In those circumstances, the attachment was irregular insofar as it purports to attach in express terms the interest of the applicant as notified in the certificate of title. As far as the law is concerned, in terms of order 22 rules 57 of the Civil Procedure Rules, the property was at the time of attachment in the possession of the applicant in her own right in as much as it was in possession of the judgment debtor as well. I must emphasise that the property was not sold on the basis of the mortgage and therefore the question of consent to mortgage the property does not arise. It was purportedly sold in execution of the consent decree which does not mention the property at all and therefore sold in execution of a decree. In other words the execution division were looking for any property of the judgment debtor to satisfy the judgment debt. As far as the title of the purchaser is concerned, it is apparent under section 49 of the Civil Procedure Act that his title is not absolute in accordance with paragraph 14 of the affidavit of Manzi Tumubweine in opposition to the applicant’s application. In that affidavit he clearly indicates that the purchaser of the suit property Mr Solomon Rubondo is yet to pay Uganda shillings 13, 000,000/=. Section 49 provides as follows:

"Subject to any law relating to the registration of titles to land, where immovable property is sold in execution of the decree, the sale shall become absolute on the payment of the full purchase price to the court, or to the officer appointed by the court to conduct the sale."

By reading it in the negative, because the full purchase price has not been paid, the sale has not had become absolute and the title of the purchaser can be impeached at this stage. Before dealing with the title of the purchaser and the attachment the law on release from attachment needs to be set out.

The question of whether to release the property from attachment or not upon investigation of the claim is a preliminary inquiry and upon establishment of the facts the orders of the court are dictated by either order 22 rules 57 to release the property or disallow the claim under order 22 rules 58 of the Civil procedure Rules. The power of the court is limited to establishing the facts of the applicant’s interest in the property to determine whether the property is liable to attachment or not. Where it is established that the applicant had an interest the following rule commands that the property is released from attachment .An aggrieved party has a right to have the matter finally determined in an ordinary suit subsequent to the release from attachment.  Authorities hold that investigation of the claim is a preliminary investigation and not conclusive. In Harilal & Company versus Buganda Industries Ltd [1960] 1 EA 318, Lewis J held on the scope of order 19 rule 55 and subsequent rules that the investigation is preliminary. The same position can be found in John Verjee and Another versus Simon Kalenzi, Court of Appeal Civil Appeal NO 71 of 2000; and C. Baguma v Highland Agricultural Export Ltd High Court Miscellaneous Application No. 655 of 2001. The rules provide for a summary procedure for releasing the property from attachment or disallowing the claim and any aggrieved party may sue for a final determination of the question of ownership or possession under order 22 rules 60 of the Civil Procedure Rules. As far as immovable property is concerned, under order 22 rules 77, 78 and 79, failure to pay the purchase balance within the statutory period operates to cancel the sale and the property will be resold.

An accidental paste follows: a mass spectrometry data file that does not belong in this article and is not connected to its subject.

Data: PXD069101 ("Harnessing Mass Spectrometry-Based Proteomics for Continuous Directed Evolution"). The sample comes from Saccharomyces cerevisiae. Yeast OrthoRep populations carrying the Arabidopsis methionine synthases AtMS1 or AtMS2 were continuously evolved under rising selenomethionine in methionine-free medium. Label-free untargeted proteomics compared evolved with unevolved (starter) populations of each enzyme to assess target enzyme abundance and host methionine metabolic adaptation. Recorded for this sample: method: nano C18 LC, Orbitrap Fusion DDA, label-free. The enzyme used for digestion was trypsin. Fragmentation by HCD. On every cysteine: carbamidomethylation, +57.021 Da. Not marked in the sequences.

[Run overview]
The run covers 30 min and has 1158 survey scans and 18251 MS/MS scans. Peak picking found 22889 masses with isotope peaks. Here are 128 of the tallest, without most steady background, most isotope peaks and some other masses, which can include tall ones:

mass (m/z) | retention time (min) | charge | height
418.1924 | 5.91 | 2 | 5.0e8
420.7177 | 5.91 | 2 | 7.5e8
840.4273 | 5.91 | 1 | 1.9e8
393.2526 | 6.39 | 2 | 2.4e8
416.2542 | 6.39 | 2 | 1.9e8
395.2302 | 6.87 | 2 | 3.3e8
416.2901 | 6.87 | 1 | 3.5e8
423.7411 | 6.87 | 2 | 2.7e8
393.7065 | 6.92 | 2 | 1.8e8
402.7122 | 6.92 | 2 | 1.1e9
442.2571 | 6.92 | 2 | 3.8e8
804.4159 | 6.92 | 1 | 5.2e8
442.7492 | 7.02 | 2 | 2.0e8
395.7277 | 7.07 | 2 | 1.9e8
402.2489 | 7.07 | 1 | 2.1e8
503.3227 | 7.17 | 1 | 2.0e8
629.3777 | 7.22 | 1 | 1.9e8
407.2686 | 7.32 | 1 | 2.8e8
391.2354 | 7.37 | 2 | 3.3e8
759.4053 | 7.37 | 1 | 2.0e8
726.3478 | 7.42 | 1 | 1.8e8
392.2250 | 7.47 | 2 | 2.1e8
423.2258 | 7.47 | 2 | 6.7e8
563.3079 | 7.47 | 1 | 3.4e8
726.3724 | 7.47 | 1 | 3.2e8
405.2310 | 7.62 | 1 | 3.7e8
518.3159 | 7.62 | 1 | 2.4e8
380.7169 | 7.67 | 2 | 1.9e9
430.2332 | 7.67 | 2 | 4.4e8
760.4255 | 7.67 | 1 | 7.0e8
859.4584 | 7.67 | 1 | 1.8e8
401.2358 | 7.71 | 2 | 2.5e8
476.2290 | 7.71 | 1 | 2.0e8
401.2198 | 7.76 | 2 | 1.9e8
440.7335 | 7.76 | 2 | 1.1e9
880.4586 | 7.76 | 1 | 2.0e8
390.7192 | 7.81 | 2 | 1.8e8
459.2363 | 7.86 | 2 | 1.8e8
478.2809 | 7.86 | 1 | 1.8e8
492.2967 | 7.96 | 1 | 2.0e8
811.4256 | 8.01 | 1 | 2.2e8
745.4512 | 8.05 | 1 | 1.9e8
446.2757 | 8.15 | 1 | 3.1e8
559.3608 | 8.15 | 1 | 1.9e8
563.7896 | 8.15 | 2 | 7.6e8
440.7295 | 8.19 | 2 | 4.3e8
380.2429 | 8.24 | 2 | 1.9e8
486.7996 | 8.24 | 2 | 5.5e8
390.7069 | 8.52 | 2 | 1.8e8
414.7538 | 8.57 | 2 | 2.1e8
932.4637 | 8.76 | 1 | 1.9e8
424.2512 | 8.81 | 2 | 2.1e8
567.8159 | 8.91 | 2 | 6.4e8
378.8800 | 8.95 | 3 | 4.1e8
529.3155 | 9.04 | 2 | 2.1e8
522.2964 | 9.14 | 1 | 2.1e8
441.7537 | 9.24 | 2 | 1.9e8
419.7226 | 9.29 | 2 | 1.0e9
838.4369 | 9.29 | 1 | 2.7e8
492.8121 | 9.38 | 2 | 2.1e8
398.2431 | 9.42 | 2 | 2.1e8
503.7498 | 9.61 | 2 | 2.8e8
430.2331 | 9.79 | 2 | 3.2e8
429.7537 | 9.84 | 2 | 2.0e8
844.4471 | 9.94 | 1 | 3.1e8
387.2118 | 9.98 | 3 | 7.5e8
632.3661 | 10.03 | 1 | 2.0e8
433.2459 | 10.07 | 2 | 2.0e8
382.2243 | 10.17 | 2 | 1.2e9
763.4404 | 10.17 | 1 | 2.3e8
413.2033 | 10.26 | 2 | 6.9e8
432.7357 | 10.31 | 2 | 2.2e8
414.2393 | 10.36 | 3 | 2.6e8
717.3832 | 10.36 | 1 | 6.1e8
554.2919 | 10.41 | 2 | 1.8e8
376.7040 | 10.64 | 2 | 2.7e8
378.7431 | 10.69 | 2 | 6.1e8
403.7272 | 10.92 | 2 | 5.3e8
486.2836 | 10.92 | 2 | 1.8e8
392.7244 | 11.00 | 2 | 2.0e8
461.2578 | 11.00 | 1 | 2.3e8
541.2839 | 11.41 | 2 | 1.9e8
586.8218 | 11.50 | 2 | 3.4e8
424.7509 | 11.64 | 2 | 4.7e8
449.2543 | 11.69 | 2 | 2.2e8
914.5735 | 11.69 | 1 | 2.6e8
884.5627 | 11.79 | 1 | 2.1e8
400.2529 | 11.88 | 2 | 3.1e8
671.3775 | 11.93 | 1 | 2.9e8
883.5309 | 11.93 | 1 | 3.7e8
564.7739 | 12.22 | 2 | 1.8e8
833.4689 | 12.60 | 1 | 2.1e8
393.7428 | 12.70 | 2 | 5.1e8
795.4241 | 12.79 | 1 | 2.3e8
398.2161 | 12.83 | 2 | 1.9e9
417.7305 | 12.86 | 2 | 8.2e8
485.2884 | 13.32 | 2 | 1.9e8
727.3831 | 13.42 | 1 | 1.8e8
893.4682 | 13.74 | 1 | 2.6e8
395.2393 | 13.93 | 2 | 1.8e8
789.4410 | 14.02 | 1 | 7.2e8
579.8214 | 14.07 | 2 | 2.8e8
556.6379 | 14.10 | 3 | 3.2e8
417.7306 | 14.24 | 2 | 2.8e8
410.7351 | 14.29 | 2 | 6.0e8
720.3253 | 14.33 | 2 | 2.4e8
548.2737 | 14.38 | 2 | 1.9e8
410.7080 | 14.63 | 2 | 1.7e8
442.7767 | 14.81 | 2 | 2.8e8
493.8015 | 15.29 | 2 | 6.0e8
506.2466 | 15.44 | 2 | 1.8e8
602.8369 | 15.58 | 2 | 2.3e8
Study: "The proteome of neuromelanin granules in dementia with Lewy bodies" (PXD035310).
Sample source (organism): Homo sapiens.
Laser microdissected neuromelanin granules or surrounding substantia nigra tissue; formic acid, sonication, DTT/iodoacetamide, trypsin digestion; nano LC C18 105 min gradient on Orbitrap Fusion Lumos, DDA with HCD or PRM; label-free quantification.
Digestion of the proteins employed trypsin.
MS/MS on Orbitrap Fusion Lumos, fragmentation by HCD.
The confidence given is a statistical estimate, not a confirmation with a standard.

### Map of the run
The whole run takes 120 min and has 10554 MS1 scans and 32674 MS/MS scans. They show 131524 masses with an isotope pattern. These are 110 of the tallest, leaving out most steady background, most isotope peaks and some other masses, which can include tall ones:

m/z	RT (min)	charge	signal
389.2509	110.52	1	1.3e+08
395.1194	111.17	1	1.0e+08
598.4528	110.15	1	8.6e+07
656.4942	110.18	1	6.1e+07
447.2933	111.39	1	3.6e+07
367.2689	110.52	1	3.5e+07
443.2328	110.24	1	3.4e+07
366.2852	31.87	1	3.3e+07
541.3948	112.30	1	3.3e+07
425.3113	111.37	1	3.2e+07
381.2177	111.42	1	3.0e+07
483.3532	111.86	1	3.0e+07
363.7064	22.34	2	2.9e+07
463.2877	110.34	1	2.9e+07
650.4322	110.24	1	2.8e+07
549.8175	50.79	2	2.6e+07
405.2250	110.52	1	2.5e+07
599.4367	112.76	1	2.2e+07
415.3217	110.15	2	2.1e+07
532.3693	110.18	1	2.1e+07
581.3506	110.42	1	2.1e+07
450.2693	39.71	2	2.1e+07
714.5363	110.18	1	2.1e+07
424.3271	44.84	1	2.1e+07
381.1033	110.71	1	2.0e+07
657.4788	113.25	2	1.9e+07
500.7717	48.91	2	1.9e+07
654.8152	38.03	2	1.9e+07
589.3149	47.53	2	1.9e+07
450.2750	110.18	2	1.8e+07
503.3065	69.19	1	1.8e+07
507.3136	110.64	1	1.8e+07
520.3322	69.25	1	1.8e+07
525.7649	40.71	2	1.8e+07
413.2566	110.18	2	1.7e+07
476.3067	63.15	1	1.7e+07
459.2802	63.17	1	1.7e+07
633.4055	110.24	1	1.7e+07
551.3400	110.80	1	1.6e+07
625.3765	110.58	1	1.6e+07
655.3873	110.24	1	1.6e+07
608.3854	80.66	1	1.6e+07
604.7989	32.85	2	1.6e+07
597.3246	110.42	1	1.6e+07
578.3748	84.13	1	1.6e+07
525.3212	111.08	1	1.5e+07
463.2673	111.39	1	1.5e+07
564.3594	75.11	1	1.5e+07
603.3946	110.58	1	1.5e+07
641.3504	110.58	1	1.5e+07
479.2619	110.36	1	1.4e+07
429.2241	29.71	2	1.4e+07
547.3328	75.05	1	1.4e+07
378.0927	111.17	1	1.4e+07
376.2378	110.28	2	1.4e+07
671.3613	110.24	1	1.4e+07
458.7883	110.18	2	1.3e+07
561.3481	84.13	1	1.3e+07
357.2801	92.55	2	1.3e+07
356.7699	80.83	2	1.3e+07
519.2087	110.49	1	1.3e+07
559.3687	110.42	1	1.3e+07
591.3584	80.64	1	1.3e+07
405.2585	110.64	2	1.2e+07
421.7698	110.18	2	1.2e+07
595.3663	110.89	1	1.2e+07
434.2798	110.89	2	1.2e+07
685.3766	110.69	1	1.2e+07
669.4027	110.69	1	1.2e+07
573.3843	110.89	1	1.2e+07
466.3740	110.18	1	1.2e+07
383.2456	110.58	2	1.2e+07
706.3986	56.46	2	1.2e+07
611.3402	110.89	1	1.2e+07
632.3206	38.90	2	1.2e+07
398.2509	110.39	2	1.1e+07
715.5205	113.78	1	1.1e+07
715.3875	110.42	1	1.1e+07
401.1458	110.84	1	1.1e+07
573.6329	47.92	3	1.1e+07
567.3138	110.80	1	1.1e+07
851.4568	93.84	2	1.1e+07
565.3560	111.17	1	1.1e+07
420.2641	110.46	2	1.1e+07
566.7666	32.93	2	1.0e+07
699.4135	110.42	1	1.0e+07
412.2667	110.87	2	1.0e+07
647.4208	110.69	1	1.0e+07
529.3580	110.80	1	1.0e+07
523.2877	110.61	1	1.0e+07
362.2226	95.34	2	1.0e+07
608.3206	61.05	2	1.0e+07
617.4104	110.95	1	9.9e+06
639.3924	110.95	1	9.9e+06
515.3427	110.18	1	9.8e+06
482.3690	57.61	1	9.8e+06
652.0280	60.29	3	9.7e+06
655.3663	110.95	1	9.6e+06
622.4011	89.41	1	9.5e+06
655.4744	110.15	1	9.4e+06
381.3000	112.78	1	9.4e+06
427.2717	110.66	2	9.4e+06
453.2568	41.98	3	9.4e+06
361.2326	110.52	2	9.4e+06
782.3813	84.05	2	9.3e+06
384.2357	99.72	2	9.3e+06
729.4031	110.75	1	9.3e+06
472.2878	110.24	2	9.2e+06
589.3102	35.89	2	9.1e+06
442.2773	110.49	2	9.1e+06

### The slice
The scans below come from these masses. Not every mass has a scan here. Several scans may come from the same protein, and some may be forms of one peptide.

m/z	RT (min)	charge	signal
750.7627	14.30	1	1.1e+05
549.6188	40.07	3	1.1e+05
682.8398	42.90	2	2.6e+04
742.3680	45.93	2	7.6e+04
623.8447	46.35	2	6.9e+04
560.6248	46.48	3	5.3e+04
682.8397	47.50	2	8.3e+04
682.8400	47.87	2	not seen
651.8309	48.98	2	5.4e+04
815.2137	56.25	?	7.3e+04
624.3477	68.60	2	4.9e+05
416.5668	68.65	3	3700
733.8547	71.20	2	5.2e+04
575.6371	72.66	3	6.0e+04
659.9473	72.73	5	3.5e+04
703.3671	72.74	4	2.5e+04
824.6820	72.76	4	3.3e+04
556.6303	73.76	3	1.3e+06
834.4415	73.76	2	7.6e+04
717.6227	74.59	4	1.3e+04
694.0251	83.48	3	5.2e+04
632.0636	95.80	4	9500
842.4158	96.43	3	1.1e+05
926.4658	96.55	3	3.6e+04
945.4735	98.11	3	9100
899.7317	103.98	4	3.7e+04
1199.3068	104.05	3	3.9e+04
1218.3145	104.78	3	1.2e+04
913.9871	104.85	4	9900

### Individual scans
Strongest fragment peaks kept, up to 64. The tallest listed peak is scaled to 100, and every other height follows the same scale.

On dilatory conduct the argument fails because the attachment was based on a renewed warrant of attachment after December 2012 and the application was filed soon thereafter. Last but not least I have considered the allegations of the applicant in her affidavit in rejoinder that her signature had been forged or to be precise, a document which she had signed had been used to attach her signature from a different document to the contested loan agreement. I cannot make much comment about the allegation because it is an order of the court by consent of the parties ordering the judgment debtor to pay amounts of money under the loan agreement. The liability of the judgment debtor has been established and the foundations of that liability are documents to which the applicant is a signatory. The documents however do not attach her interest. The fact that she signed blank transfer forms is irrelevant in the process of execution. In those circumstances, the sale of the property to Mr Solomon Rubondo cannot stand according to the operation of law under order 22 rules 77, 78 and 79 of the Civil Procedure Rules. In the very least, the property is supposed to be resold. For the avoidance of doubt, the sale of the suit property to Mr Solomon Rubondo cannot stand in law for failure to pay the balance of the purchase price and is set aside. He is entitled to claim a refund of his money.

The applicant has established that she has an interest in the property at the time of attachment. Consequently the attachment is set aside. Any questions as to her participation in the loan agreement can only be the subject of a separate trial and cannot be dealt with in execution proceedings. Those questions may deal with whether she ceded her right to the suit property. In those circumstances, the applicant’s application succeeds with costs.

Ruling delivered in open court on the 31st of May 2013


Christopher Madrama Izama


Ruling delivered in the presence of:

Waniala Alan holding brief for Candia Alex for the Applicant,

Applicant in court

Manzi Tumubweine Managing Director of the first respondent in court

Charles Okuni: Court Clerk


Christopher Madrama Izama


31st of May 2013